For this month’s wine club, we want to shine the spotlight on one of northern Italy’s jewels: Valpolicella Ripasso. Often referred to as simply “Ripasso,” it resembles what we imagine would be the outcome if you somehow crossed California Zinfandel with exceptional Ruby Port. However, to understand Ripasso, you first need to wrap your head around its father, Amarone.
First, let's understand the region where these wines come from. Valpolicella, a smaller subregion of the Veneto in northern Italy, sits near the city of Verona. It produces some of the most intriguing and powerful wines in the world, along with some of the lightest and simplest.
How is this the case?
In general, intensity in a wine comes directly from the ripeness of the grape, which in turn comes from the heat and intensity of sunlight in the region they reside. Northern Italy does not meet this criteria. Instead, winemakers in Valpolicella developed an ingenious - though very labor intensive - way to concentrate the flavors and sugars of their grapes. This allows them to make rich, thick, high alcohol wines.
Amarone uses the process we discussed above - called appassimento - to attain extremely rich flavors and texture. In essence, they make raisins from the native corvina grape, then crush and ferment them.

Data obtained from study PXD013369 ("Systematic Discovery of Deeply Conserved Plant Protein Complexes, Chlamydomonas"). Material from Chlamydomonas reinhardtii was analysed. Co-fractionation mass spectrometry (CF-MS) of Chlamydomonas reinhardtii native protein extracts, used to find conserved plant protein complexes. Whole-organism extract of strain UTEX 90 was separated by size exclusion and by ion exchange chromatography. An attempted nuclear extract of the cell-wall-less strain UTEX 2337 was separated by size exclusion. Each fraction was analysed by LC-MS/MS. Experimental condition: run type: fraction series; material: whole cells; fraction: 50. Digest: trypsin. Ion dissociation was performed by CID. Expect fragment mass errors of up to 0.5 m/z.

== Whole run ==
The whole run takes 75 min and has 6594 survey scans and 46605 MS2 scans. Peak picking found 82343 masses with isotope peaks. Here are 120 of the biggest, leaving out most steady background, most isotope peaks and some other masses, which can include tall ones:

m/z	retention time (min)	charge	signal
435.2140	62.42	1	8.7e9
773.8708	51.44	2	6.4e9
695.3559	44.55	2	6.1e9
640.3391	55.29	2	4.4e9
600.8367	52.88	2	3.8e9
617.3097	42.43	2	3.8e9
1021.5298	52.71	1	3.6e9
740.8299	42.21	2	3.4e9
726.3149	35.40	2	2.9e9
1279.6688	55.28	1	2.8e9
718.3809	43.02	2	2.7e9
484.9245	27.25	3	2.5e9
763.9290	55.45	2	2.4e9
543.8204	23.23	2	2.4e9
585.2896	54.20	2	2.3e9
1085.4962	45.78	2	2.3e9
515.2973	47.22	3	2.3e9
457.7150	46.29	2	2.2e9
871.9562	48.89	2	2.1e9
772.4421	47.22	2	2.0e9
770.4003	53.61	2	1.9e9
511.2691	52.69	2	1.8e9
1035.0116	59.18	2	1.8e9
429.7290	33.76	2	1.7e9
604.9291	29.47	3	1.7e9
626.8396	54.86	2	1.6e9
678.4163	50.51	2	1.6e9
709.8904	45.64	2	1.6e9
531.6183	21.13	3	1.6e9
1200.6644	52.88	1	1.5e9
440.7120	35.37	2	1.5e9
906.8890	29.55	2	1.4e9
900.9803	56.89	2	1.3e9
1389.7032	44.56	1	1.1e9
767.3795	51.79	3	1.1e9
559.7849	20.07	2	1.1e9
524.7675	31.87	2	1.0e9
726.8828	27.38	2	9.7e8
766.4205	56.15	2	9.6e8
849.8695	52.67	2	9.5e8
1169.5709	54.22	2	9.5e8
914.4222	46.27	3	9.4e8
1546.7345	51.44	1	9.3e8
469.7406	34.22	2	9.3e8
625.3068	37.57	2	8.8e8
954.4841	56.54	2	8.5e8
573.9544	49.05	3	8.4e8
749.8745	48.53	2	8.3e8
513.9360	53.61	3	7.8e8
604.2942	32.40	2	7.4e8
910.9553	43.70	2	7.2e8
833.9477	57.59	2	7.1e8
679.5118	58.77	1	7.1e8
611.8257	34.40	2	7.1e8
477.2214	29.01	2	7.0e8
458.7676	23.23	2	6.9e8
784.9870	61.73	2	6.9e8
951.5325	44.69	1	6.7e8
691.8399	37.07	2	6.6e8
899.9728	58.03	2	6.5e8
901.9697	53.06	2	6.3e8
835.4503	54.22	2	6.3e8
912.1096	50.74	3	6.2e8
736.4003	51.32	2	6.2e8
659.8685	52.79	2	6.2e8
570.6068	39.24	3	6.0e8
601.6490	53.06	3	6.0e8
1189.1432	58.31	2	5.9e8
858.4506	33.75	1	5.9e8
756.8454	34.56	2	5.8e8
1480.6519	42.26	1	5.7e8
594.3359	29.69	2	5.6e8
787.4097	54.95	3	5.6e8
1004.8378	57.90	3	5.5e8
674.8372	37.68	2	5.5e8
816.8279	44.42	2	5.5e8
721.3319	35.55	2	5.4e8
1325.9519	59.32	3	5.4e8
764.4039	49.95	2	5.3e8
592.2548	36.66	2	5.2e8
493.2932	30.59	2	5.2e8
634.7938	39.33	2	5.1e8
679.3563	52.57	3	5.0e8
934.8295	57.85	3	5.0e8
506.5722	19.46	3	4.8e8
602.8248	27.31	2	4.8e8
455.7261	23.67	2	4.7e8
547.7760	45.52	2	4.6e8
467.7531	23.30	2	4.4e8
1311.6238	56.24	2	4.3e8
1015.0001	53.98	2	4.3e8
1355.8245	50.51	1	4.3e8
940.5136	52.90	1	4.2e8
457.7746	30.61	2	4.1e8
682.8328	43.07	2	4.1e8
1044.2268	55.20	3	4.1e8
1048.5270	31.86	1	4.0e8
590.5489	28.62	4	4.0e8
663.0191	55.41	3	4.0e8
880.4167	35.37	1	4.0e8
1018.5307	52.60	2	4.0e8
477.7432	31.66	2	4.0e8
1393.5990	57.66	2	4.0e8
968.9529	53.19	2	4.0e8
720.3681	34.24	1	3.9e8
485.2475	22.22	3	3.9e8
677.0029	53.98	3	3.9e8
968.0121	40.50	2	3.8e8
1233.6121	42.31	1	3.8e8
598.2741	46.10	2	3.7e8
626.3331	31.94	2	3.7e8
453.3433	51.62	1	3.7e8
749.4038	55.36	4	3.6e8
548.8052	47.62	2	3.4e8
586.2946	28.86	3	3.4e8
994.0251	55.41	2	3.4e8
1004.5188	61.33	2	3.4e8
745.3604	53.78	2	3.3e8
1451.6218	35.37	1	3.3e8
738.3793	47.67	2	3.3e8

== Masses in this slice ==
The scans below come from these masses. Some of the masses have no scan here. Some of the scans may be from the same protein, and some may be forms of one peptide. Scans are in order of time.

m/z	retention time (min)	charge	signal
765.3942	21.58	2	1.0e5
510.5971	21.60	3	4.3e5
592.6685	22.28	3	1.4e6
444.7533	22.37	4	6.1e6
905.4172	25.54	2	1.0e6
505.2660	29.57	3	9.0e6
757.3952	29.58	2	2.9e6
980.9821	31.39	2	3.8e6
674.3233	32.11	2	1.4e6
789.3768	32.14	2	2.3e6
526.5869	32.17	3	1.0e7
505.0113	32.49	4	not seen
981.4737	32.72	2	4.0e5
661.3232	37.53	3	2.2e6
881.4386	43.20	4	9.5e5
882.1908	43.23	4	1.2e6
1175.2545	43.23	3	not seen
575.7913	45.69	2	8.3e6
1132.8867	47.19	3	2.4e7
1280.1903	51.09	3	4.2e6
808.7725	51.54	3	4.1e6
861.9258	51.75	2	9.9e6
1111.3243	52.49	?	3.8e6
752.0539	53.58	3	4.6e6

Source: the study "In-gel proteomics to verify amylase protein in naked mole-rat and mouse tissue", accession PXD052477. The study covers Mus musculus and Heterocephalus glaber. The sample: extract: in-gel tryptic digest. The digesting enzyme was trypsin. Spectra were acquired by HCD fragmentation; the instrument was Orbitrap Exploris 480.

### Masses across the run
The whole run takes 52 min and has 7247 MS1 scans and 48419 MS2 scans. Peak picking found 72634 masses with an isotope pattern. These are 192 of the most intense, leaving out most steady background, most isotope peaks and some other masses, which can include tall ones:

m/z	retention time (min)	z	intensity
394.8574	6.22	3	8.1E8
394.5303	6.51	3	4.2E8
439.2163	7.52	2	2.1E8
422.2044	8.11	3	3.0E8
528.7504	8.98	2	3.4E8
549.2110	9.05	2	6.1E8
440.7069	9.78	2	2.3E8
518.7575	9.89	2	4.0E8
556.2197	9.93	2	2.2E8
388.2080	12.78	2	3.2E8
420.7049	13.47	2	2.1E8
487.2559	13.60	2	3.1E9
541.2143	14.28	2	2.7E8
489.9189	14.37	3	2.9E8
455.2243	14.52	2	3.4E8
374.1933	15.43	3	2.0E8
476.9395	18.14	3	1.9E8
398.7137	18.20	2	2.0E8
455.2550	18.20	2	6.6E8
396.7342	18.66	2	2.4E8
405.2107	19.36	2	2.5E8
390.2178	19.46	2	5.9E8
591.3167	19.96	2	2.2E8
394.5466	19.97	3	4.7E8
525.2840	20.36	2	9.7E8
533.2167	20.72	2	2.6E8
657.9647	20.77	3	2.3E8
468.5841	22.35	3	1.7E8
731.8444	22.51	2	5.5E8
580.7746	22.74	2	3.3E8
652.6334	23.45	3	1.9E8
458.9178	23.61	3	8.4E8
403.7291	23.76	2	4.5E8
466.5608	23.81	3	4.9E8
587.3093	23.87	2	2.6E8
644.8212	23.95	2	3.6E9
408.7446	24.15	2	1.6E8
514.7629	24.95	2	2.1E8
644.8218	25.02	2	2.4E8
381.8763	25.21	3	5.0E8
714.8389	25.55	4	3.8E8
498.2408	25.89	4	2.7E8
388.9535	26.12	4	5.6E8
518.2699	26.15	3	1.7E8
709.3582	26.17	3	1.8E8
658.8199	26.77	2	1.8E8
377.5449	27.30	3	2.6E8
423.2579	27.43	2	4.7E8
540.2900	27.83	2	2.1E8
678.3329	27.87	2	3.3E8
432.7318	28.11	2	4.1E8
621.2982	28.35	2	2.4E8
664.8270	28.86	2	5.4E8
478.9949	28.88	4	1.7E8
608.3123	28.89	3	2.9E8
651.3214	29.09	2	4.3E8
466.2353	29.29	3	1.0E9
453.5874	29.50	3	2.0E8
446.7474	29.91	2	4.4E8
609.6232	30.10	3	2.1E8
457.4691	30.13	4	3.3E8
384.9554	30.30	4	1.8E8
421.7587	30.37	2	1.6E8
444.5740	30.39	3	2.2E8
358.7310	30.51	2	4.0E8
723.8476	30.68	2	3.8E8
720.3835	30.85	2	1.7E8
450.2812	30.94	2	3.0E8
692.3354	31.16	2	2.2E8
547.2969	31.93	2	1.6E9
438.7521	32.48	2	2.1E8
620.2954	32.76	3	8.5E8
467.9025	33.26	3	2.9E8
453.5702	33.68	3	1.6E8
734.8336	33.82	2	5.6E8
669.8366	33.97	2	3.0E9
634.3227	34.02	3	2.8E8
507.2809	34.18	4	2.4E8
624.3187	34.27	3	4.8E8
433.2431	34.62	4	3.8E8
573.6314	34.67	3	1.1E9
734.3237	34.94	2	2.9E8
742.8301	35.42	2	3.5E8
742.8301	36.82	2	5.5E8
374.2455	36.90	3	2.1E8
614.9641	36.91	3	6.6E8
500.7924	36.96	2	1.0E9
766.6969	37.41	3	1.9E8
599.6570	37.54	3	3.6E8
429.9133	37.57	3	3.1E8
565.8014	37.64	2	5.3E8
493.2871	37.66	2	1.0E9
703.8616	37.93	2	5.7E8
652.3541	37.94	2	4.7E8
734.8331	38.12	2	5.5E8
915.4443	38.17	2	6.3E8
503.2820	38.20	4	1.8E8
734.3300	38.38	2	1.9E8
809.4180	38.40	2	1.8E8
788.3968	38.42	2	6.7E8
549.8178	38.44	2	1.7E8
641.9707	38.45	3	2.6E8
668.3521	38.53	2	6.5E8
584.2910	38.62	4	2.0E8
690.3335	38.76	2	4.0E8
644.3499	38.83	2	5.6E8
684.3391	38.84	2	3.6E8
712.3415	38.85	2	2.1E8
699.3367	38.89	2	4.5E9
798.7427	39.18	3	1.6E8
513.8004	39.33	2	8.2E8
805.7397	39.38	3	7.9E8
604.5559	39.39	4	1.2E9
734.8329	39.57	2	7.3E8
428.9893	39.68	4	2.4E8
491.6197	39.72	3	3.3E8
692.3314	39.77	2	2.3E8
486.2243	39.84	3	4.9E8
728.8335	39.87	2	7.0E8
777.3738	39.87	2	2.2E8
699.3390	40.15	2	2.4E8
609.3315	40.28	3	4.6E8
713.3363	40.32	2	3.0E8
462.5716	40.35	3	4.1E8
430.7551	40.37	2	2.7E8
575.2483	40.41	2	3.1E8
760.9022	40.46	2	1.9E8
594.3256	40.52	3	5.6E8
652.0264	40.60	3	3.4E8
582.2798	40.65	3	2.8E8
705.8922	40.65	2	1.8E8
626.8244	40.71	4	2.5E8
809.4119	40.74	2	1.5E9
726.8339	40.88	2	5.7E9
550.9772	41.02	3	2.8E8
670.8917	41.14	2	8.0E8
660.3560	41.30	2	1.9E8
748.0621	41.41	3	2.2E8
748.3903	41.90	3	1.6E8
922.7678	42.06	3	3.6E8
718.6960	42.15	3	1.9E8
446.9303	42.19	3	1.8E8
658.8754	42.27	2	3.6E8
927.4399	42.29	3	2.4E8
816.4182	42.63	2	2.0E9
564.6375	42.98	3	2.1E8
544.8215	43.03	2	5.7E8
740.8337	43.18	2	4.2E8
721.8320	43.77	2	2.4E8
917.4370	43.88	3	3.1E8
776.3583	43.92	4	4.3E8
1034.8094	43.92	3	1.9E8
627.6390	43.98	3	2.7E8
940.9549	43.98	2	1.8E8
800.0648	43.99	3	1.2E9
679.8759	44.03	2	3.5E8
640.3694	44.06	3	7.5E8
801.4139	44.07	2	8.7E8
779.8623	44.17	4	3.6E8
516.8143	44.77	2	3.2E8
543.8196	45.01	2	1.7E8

Step one is to leave about 40% of a given harvest on the vines longer than the rest. Next, winemakers lay out the grapes on bamboo mats to slowly dry over the course of months. This comes with significant risks. Like the northeastern part of the US, northern Italy has discernible seasons. Come mid-October, the weather becomes increasingly unpredictable, and often wet. If not scrupulous enough, winemakers run the risk of mold and rot, which, in this case, does not translate well into the final wine. Once the grapes have sufficiently dried out, they are crushed, and the juice is fermented into an opulent, intense, earthy, chocolaty gift from the gods. Amarone truly shines as one of the greatest styles of wine from Italy.
Ripasso, equally as gorgeous, though not quite as huge, needs Amarone in order to exist. The term translates to “passed over,” or more accurate to this use, “to do something again.” An easy way to remember it is that it sounds similar to the English word “repeat.”
So, what’s “done again” mean in this case? The pomace from Amarone. Pomace is the pulpy mass of seeds and grape skins left over from the process of making Amarone. It still has plenty of flavor and tannins left to impart. So, to make Ripasso, winemakers take a separate, newly fermented wine made from mostly corvina, along with rondinella, molinara, and sometimes negrara. All of these are native to the region. This takes the wine from medium to full body, and imparts some of the character that comes from the raisinated grapes used in Amarone.
That covers the two most famous styles from Valpolicella, but if you want to continue expanding your palate, be sure to check out the other styles from Valpolicella, all made with the same grapes as Ripasso. Standard Valpolicella is essentially simply a thirst quencher, to be enjoyed slightly chilled and flexible with all types of cuisine, while Valpolicella Clasico and Valpolicella Clasico Superiore designate higher quality.
As always, we hope you love the wine we choose for the wine club! Enjoy!